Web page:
Stafford, who is always a powerhouse on stage, is controlling to the point of domineering. It’s what is called for with the Oscar role, and he fills up the stage all by himself, like a bull in a china shop. We see how a wife and kids wouldn’t fit into his life before they were gone, and we also see why a wife would pick up the kids and take off from this human equivalent of Oscar the Grouch. (For those interested, I researched, and, no, even though the play premiered in 1965 and Oscar the Grouch first appeared on “Sesame Street” in 1969, the short-tempered, sloppy trash monster is not named after the short-tempered, sloppy Oscar Madison!)
On the other side of the coin, there is Felix the hypochondriac who can’t seem to take a step without breaking, spraining or contracting something that will be the death of him.
Rivenbark does bring an endearment to the wailing pipsqueak. Yet, in the same breath, there’s just something sinister about Rivenbark’s Felix. He knows everything he does is an over-exaggerated cry for sympathy; his friends and wife are clearly in the know, but still he plays the victim … and plays the victim … and plays the victim.
Both leads are professionals and own their slice of the stage when they are on it. I just wish they had congealed better with the other’s energy. Their strongest moment together is one shared completely in silence and speaks for itself.
The show is mainly a boy’s club but two British birds do fly in to break up the one-sided gender pie chart: Cecily (Denise Bass) and Gwendolyn (Cindy Carlucci) Pigeon. While the two have very limited stage time, the audience can be damn sure they use all of it exceptionally well to create a cheeky banter whenever someone drops an innuendo. Also, I enjoy the subtle reference to Oscar Wilde’s “The Importance of Being Earnest” with their names. Not sure if it was Simon’s intention, but either way it’s a neat reference (and useless trivia) to the name Oscar.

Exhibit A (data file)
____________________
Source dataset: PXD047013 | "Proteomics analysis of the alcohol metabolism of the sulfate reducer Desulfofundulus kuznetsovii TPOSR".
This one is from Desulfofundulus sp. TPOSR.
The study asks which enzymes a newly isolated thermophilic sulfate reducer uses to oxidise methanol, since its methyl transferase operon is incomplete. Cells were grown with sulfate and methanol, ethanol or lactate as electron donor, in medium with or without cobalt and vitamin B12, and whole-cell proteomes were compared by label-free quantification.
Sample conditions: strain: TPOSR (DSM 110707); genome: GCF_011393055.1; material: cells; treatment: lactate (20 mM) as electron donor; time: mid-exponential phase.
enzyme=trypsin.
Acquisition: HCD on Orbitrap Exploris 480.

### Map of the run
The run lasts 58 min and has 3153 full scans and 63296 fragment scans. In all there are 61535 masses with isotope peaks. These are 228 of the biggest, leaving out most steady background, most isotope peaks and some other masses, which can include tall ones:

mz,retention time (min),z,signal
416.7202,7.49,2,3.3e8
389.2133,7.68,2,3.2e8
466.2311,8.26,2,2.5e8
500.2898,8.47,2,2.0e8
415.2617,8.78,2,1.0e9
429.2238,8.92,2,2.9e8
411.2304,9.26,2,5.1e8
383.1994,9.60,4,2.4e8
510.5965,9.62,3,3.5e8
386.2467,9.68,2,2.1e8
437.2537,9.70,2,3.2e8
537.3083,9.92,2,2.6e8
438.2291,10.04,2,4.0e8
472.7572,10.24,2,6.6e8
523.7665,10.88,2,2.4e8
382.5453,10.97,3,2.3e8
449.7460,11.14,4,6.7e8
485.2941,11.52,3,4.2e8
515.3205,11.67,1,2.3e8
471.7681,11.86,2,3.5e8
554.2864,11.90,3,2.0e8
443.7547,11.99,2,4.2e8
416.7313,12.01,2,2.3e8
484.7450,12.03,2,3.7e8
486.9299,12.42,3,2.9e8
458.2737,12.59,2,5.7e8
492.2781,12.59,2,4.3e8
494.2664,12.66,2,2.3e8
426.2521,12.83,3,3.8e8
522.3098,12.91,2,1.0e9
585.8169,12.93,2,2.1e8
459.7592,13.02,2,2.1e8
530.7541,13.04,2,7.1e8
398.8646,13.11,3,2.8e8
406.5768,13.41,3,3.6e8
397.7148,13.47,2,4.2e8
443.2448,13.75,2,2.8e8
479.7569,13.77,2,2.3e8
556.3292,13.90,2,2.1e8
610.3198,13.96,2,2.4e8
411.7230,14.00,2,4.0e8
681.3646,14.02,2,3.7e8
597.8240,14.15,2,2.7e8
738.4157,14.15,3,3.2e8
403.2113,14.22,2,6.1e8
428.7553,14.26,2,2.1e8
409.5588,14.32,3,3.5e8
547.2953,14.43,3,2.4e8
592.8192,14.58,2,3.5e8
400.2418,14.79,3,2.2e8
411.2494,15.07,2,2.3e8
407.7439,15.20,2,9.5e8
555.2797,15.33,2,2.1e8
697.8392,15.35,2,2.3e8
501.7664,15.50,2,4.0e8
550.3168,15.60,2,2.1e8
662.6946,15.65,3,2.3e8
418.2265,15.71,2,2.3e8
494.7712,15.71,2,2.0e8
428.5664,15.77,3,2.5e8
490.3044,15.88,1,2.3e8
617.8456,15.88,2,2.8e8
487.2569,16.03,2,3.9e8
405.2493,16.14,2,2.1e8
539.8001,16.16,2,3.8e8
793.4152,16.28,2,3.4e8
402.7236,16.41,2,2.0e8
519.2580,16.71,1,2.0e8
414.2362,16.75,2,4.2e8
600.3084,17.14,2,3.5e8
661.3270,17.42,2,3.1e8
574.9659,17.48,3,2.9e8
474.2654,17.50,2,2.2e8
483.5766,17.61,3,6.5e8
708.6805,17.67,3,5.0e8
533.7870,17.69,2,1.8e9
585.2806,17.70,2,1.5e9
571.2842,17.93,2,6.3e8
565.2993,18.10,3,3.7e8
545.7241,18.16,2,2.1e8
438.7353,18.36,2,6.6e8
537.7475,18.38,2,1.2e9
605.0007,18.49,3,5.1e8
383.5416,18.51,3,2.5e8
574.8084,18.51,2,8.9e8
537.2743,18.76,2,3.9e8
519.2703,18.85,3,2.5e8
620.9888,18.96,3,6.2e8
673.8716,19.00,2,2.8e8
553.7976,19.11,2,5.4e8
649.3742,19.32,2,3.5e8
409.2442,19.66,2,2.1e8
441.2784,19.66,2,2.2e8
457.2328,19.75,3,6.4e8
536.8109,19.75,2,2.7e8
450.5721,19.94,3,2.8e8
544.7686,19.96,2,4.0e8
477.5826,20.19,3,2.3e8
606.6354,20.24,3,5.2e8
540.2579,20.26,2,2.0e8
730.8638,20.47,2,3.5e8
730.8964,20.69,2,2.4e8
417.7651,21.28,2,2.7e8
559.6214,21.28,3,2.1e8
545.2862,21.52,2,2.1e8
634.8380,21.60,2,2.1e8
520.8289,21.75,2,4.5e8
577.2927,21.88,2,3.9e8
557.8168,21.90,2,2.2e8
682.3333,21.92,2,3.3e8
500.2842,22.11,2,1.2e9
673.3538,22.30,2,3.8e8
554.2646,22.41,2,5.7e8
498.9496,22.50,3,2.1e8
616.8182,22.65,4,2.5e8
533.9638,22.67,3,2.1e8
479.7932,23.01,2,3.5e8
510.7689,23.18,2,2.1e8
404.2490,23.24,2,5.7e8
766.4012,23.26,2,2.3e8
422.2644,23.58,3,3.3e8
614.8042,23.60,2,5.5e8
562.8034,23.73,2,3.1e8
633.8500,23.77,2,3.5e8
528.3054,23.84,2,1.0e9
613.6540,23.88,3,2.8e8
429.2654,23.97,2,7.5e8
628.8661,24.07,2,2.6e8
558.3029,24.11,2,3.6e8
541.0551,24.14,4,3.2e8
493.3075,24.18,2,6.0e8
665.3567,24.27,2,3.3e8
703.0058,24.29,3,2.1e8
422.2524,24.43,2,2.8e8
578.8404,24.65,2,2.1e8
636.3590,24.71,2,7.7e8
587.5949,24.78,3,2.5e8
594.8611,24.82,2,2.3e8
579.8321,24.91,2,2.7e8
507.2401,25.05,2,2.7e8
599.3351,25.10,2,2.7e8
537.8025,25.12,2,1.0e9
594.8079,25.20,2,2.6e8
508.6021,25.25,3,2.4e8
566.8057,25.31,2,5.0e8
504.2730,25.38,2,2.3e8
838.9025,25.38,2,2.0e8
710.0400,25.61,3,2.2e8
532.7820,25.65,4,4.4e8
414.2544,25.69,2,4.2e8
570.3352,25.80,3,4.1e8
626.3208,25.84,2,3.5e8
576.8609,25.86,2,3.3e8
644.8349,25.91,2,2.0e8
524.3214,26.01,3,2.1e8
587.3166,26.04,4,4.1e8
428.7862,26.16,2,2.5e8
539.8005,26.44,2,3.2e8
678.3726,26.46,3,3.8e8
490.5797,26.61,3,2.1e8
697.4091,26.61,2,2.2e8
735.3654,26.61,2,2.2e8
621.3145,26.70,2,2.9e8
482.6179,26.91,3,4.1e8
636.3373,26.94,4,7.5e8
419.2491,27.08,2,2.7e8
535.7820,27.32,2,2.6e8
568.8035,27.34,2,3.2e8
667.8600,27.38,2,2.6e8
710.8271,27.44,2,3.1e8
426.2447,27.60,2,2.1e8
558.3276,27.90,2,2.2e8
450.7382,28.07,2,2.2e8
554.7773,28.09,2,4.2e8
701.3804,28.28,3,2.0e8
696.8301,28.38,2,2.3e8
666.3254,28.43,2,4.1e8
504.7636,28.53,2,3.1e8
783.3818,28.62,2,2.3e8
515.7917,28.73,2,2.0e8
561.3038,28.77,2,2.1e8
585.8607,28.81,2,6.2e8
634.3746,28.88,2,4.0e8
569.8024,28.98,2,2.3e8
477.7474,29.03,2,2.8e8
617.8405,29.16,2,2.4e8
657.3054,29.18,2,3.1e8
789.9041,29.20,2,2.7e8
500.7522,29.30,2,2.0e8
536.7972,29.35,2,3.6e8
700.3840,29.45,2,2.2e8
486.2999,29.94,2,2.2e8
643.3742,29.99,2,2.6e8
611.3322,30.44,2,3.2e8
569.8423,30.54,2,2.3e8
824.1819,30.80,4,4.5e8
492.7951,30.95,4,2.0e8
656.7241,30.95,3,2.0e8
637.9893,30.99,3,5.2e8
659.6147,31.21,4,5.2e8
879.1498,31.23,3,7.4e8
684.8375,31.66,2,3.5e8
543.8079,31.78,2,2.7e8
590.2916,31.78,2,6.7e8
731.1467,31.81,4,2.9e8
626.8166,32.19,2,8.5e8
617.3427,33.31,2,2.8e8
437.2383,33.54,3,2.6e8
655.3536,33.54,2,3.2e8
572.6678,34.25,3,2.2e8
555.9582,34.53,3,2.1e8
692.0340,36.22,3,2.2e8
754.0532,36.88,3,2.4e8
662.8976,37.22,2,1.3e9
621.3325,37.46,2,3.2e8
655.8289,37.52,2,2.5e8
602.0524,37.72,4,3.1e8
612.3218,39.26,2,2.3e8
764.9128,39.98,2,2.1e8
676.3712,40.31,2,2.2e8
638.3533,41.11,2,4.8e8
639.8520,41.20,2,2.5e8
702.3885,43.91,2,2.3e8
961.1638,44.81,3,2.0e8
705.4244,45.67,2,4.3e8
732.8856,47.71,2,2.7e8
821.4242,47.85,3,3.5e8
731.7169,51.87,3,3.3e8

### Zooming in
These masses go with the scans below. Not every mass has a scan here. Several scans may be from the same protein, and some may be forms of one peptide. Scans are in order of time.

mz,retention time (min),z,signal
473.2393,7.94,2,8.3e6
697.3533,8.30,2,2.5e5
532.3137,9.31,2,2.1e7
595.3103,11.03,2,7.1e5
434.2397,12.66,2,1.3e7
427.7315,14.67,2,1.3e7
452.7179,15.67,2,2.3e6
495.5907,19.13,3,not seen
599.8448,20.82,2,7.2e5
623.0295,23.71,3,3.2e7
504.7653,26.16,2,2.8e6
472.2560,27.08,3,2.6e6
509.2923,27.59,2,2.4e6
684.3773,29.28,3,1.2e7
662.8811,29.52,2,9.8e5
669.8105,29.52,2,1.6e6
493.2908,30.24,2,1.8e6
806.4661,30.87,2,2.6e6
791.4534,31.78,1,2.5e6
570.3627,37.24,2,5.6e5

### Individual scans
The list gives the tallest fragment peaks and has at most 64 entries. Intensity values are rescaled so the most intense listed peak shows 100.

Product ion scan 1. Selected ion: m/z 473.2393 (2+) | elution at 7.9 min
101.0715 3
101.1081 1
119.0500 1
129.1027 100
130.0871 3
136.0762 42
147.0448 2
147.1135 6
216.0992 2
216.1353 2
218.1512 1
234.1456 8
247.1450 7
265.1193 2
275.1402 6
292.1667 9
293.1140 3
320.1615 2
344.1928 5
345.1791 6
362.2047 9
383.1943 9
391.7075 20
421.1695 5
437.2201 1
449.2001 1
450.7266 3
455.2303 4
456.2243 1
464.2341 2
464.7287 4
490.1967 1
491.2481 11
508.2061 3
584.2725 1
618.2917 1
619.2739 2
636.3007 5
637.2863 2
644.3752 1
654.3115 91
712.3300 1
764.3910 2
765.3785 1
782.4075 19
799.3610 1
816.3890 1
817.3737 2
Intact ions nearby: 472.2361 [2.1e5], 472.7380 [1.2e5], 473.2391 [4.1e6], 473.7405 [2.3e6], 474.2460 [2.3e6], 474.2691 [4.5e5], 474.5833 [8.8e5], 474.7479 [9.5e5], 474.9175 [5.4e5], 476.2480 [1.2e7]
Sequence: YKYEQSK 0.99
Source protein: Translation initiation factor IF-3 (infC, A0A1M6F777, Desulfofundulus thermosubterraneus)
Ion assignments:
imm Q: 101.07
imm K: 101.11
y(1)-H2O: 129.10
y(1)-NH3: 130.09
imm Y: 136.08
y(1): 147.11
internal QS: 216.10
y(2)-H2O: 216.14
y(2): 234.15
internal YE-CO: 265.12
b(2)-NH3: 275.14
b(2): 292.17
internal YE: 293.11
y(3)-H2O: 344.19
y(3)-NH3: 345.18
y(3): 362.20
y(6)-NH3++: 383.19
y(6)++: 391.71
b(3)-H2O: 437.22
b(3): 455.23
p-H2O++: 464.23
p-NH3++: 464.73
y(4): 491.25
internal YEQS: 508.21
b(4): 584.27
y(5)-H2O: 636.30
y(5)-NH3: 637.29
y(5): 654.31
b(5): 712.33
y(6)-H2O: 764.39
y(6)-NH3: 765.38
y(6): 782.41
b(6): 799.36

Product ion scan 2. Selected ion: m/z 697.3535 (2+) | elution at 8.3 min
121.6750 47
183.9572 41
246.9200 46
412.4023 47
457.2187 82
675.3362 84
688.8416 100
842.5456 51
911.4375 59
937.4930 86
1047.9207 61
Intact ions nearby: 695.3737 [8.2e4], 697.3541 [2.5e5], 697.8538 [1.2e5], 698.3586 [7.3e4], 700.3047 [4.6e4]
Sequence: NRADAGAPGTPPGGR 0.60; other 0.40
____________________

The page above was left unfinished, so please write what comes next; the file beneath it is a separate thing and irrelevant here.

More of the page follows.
Making up the rest of the motley crew of poker players, who can’t seem to play even one full hand of cards, is Randy Davis, Rick Deike, Cole Marquis and Eric Robinson. Each brings charm to their roles of buddies on the outside looking in at Oscar and Felix’s so-called bachelor bliss. Randy Davis stands out with his skilled use of facial expressions that would rival the stars of the silent film era.
When entering the theater, the audience is confronted by putrid pea-soup-colored walls I believe would pass as “hip” in a 1965 setting. The set is well-constructed by Robin Dale Robinson and plays with angles very nicely. It’s engaging to the eye from the onset until the final bows—even if it does seem too magical to fit five rooms off to the side. Paired with the décor, selected by Shane Fernando, the apartment’s set carries a much lived-in air. Detailed to the nine, my eyes darted about for all the small touches.
The works of Neil Simon are a cornerstone to the world of theatre, much like William Shakespeare or Author Miller. Simon’s work will forever be staged. Like the works of David Mamet, not all of it will age well. In fact, some are past their expiration date, but for a night out with a traditional take on an old classic, the Cube Theatre scores with “The Odd Couple.”